UChicago Medicine receives American Cancer Society grant for oncology patient navigation program

A medical professional discusses options with a patient who is wearing a head scarf.

The American Cancer Society (ACS) has awarded the University of Chicago Medicine Comprehensive Cancer Center (UCCCC) a $300,000, multiyear grant for a program to enhance oncology patient navigation and address barriers to individualized, timely and equitable care for cancer patients and their families.

UChicago Medicine and Rush University Medical Center are the only two Chicago area hospitals – and two of 14 hospitals across the country – to receive this grant.

Patient navigation is one of the only evidence-based interventions to eliminate health disparities and improve health equity in cancer care. Patient navigators help guide patients through healthcare systems with the resources they need. 

Navigation is a crucial component of cancer care, from prevention through treatment and survivorship. By providing individualized assistance to patients, families and caregivers, navigation ensures high-quality health and psychosocial care, creating positive health outcomes for patients.

Data shows the customized care provided through patient navigation programs decreases hospitalizations and intensive care unit admissions and improves timely diagnostic follow-ups. Additionally, patient navigation increases scheduled appointment arrivals, adherence to recommended cancer screenings, and the likelihood that treatment is initiated within 30 to 60 days of diagnosis.

“We know oncology navigation can significantly improve the experience and outcomes for patients with cancer and their families, especially those from populations traditionally excluded,” said Kathleen Goss, PhD, regional vice president of Cancer Support at the American Cancer Society. “The American Cancer Society is proud to partner with Rush and UChicago Medicine to enhance capacity, improve processes, and develop best practices to increase the access of patient navigation and quality care to as many individuals as possible.”

This grant supports the ongoing work of the UChicago Medicine network, including the UCCCC, to address the complex needs of patients with cancer. The first step in the revamping process will be to better understand gaps and opportunities in the current navigation process, and how to best provide dedicated support for all stages of cancer — from diagnosis to survivorship. 

Ultimately, we hope to use this reimagined oncology navigation model in our new cancer center facility to support all of our patients.

The streamlined patient navigation model is intended to reduce fragmentation of services for patients and caregivers, especially among vulnerable patients such as those with significant social needs, high symptom burdens or those requiring complex multi-modal and -team care (surgery, chemotherapy and/or radiation).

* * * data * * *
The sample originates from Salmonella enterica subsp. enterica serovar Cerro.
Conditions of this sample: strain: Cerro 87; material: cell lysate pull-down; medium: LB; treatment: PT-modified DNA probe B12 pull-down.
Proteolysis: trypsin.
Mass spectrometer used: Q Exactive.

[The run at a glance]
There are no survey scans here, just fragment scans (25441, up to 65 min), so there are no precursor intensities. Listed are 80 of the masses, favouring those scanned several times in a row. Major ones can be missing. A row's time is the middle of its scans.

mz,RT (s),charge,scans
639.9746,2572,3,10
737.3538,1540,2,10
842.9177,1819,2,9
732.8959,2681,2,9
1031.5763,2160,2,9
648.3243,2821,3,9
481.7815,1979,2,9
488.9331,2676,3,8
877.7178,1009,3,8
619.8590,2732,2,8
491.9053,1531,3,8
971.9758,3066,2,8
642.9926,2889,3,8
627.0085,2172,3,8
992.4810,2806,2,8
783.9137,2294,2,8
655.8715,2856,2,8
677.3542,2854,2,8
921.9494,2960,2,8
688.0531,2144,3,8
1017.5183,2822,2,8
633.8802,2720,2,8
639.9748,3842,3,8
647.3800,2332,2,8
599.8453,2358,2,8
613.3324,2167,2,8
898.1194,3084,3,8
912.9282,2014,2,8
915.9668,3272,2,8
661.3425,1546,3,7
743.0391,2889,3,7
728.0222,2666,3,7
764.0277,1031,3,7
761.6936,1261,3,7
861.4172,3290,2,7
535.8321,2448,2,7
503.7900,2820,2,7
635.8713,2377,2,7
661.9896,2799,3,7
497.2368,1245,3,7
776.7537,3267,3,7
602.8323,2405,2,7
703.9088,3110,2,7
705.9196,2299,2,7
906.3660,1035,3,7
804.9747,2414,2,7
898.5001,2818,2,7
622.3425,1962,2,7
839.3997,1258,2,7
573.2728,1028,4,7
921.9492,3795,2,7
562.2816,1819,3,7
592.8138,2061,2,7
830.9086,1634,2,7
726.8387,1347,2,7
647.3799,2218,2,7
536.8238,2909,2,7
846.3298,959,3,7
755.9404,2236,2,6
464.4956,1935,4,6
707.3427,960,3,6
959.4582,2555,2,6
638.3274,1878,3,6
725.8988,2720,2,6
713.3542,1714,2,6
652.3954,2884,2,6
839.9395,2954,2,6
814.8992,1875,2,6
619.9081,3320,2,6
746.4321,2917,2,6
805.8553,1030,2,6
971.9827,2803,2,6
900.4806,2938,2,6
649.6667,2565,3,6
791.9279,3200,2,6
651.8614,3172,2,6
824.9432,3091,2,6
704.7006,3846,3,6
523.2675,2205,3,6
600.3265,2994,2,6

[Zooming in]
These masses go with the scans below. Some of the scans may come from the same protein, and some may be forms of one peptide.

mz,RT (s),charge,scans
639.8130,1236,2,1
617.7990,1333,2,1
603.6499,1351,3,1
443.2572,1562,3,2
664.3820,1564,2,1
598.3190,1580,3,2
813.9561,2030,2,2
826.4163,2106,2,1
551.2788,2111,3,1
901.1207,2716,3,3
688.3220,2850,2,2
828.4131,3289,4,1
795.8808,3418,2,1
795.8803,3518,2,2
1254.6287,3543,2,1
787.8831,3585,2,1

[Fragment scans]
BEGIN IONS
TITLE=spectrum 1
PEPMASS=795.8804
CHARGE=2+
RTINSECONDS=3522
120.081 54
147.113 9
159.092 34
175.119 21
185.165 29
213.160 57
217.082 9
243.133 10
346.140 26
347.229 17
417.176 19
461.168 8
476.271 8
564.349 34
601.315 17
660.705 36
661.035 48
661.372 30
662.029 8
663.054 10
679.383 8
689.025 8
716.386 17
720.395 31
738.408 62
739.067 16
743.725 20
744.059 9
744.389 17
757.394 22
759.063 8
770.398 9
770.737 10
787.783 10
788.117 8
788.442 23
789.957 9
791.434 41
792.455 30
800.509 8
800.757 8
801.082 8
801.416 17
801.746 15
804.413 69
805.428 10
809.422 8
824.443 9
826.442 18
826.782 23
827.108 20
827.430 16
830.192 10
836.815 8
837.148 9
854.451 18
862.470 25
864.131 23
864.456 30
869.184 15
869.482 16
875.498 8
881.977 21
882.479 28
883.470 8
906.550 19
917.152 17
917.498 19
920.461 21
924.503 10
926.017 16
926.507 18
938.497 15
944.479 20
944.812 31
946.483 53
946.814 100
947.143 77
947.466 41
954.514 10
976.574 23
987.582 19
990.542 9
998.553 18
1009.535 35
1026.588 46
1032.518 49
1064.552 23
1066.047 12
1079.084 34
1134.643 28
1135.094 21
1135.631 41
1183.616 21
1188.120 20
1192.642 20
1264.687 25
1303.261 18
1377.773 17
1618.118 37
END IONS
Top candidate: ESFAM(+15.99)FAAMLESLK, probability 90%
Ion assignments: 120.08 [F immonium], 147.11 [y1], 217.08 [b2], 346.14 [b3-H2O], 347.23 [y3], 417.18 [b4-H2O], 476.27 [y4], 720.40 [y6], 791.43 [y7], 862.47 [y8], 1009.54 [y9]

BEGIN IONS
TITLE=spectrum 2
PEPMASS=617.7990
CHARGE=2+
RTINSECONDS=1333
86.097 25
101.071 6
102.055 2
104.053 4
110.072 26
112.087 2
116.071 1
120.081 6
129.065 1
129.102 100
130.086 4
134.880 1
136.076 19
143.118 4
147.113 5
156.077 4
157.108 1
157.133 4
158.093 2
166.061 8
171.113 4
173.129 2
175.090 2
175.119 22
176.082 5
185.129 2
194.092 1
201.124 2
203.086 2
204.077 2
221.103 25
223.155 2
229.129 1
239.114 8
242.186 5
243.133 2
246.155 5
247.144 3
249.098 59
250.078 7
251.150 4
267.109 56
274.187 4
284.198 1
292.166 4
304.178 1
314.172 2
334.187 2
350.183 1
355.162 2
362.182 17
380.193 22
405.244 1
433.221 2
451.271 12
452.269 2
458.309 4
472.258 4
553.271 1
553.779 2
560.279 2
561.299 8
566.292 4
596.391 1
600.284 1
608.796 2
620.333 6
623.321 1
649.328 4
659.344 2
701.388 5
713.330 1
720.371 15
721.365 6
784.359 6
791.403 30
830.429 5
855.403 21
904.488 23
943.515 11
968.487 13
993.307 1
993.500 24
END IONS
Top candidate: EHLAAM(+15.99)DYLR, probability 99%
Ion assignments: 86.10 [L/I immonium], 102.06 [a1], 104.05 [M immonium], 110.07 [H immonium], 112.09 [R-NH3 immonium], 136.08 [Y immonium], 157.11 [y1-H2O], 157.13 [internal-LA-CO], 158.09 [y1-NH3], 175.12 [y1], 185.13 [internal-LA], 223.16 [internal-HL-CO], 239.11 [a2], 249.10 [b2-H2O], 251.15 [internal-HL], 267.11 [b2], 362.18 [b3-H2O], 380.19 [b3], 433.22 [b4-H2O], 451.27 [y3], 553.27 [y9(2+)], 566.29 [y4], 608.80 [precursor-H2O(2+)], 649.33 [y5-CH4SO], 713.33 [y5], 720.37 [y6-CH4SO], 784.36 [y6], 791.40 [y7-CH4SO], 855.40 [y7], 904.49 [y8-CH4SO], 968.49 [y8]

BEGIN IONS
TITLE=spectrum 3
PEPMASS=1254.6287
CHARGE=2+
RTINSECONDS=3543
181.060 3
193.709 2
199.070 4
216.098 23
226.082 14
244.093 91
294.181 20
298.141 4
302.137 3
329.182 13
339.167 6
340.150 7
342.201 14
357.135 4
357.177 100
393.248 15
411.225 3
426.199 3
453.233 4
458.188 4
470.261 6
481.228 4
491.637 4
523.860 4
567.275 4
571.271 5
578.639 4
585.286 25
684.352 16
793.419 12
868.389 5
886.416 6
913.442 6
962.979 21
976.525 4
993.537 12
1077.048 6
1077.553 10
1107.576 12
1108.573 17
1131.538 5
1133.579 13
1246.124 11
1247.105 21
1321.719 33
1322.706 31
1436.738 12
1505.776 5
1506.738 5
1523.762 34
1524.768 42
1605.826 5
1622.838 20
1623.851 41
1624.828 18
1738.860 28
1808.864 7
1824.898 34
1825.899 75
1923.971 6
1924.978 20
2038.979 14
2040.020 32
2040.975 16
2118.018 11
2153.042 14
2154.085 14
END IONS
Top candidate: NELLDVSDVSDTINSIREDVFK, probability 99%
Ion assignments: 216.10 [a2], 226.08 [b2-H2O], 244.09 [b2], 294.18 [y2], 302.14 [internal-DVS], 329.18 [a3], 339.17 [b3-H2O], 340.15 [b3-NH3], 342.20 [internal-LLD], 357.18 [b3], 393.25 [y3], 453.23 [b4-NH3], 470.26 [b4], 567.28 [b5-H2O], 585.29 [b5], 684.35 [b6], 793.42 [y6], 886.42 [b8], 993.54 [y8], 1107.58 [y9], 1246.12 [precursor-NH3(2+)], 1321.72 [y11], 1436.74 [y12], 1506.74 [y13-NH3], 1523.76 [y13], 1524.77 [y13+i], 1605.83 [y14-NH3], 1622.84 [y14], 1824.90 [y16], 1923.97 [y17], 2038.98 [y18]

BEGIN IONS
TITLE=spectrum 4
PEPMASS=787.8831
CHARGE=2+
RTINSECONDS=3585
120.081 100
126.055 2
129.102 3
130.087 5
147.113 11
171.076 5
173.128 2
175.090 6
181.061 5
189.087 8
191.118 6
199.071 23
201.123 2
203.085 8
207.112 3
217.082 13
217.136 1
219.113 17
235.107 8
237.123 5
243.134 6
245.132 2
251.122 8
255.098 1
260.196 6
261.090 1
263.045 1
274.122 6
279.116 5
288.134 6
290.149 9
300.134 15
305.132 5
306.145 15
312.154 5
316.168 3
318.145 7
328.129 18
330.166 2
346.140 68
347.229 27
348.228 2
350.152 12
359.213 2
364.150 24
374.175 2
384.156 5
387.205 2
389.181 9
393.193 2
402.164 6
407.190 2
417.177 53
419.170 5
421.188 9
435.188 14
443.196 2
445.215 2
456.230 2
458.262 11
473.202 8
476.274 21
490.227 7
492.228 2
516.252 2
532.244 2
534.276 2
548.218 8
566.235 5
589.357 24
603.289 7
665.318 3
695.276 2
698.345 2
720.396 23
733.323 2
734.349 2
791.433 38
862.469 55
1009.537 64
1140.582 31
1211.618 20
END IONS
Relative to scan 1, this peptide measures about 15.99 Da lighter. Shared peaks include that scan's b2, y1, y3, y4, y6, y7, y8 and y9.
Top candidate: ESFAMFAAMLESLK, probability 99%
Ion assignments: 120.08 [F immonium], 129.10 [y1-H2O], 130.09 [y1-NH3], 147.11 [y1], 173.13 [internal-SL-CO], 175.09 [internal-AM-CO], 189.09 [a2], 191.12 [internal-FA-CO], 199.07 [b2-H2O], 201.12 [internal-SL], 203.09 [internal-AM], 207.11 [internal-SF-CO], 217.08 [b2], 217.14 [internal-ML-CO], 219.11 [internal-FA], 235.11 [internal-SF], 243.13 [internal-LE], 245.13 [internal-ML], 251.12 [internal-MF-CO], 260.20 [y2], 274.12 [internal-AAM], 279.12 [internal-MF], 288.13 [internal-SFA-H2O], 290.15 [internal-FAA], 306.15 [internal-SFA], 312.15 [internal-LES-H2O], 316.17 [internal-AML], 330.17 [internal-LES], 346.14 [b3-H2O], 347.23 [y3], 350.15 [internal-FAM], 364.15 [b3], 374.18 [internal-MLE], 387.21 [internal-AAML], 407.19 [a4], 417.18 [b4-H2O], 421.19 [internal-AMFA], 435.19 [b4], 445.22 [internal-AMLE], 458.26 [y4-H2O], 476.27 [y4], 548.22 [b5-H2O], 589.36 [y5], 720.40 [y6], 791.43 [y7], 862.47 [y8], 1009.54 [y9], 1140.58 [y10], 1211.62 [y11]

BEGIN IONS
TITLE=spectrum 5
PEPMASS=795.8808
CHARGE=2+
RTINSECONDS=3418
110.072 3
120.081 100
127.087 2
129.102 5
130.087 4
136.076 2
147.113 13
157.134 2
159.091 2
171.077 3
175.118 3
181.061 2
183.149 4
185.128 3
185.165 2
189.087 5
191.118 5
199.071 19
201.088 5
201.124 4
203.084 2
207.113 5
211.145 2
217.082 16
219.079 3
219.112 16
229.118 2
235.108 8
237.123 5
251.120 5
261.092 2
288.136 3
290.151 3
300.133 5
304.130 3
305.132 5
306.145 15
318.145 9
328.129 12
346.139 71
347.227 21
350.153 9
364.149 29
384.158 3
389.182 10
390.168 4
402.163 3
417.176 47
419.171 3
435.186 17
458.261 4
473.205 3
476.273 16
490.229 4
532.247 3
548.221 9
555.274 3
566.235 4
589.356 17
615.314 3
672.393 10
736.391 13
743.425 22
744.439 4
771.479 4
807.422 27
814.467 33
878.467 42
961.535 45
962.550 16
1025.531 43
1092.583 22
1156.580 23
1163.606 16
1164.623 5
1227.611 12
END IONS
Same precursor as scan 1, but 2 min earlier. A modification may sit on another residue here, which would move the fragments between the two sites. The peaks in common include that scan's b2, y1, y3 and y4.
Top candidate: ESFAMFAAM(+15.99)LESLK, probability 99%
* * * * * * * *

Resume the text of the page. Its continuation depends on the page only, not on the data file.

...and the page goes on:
The UCCCC team will engage and leverage the expertise of UChicago Medicine cancer clinical teams, supportive oncology teams and, importantly, community partners and advocates to unify and expand current internal and community resources for patients with cancer. Input from these stakeholders will allow UChicago Medicine to build a robust infrastructure that will support a patient-centered approach across the health system’s network of sites that treat cancer patients.

UChicago Medicine plans to invest in innovative approaches to integrate both in-person and digital resources to improve the navigation experience for both patients and caregivers. Particular attention will be paid to addressing digital access and digital literacy to ensure equitable access across the health system.

The improvements to the oncology navigation infrastructure dovetail with the health system’s plans to build Chicago’s first freestanding facility dedicated to cancer care and research. Its location on the South Side will increase access to advanced care in a part of Chicago that has seen shrinking healthcare resources for many years.

Hospital leaders sought direct input from the community and patients to ensure the best patient experience is at the heart of the new facility’s design.

Nita K. Lee, MD, MPH, principal investigator for the ACS grant, Associate Professor of Obstetrics and Gynecology and Assistant Director of Community Engagement for the UCCCC said, “Ultimately, we hope to use this reimagined oncology navigation model in our new cancer center facility to support all of our patients – and to better ensure equitable delivery of cancer treatment advances and supportive care to our diverse cancer patient population on Chicago’s South Side and beyond.”
Medical oncologist Sonali Smith, MD, and lymphoma patient Clayton Harris

UChicago Medicine Comprehensive Cancer Center

UChicago Medicine is designated as a Comprehensive Cancer Center by the National Cancer Institute, the most prestigious recognition possible for a cancer institution. We have more than 200 physicians and scientists dedicated to defeating cancer.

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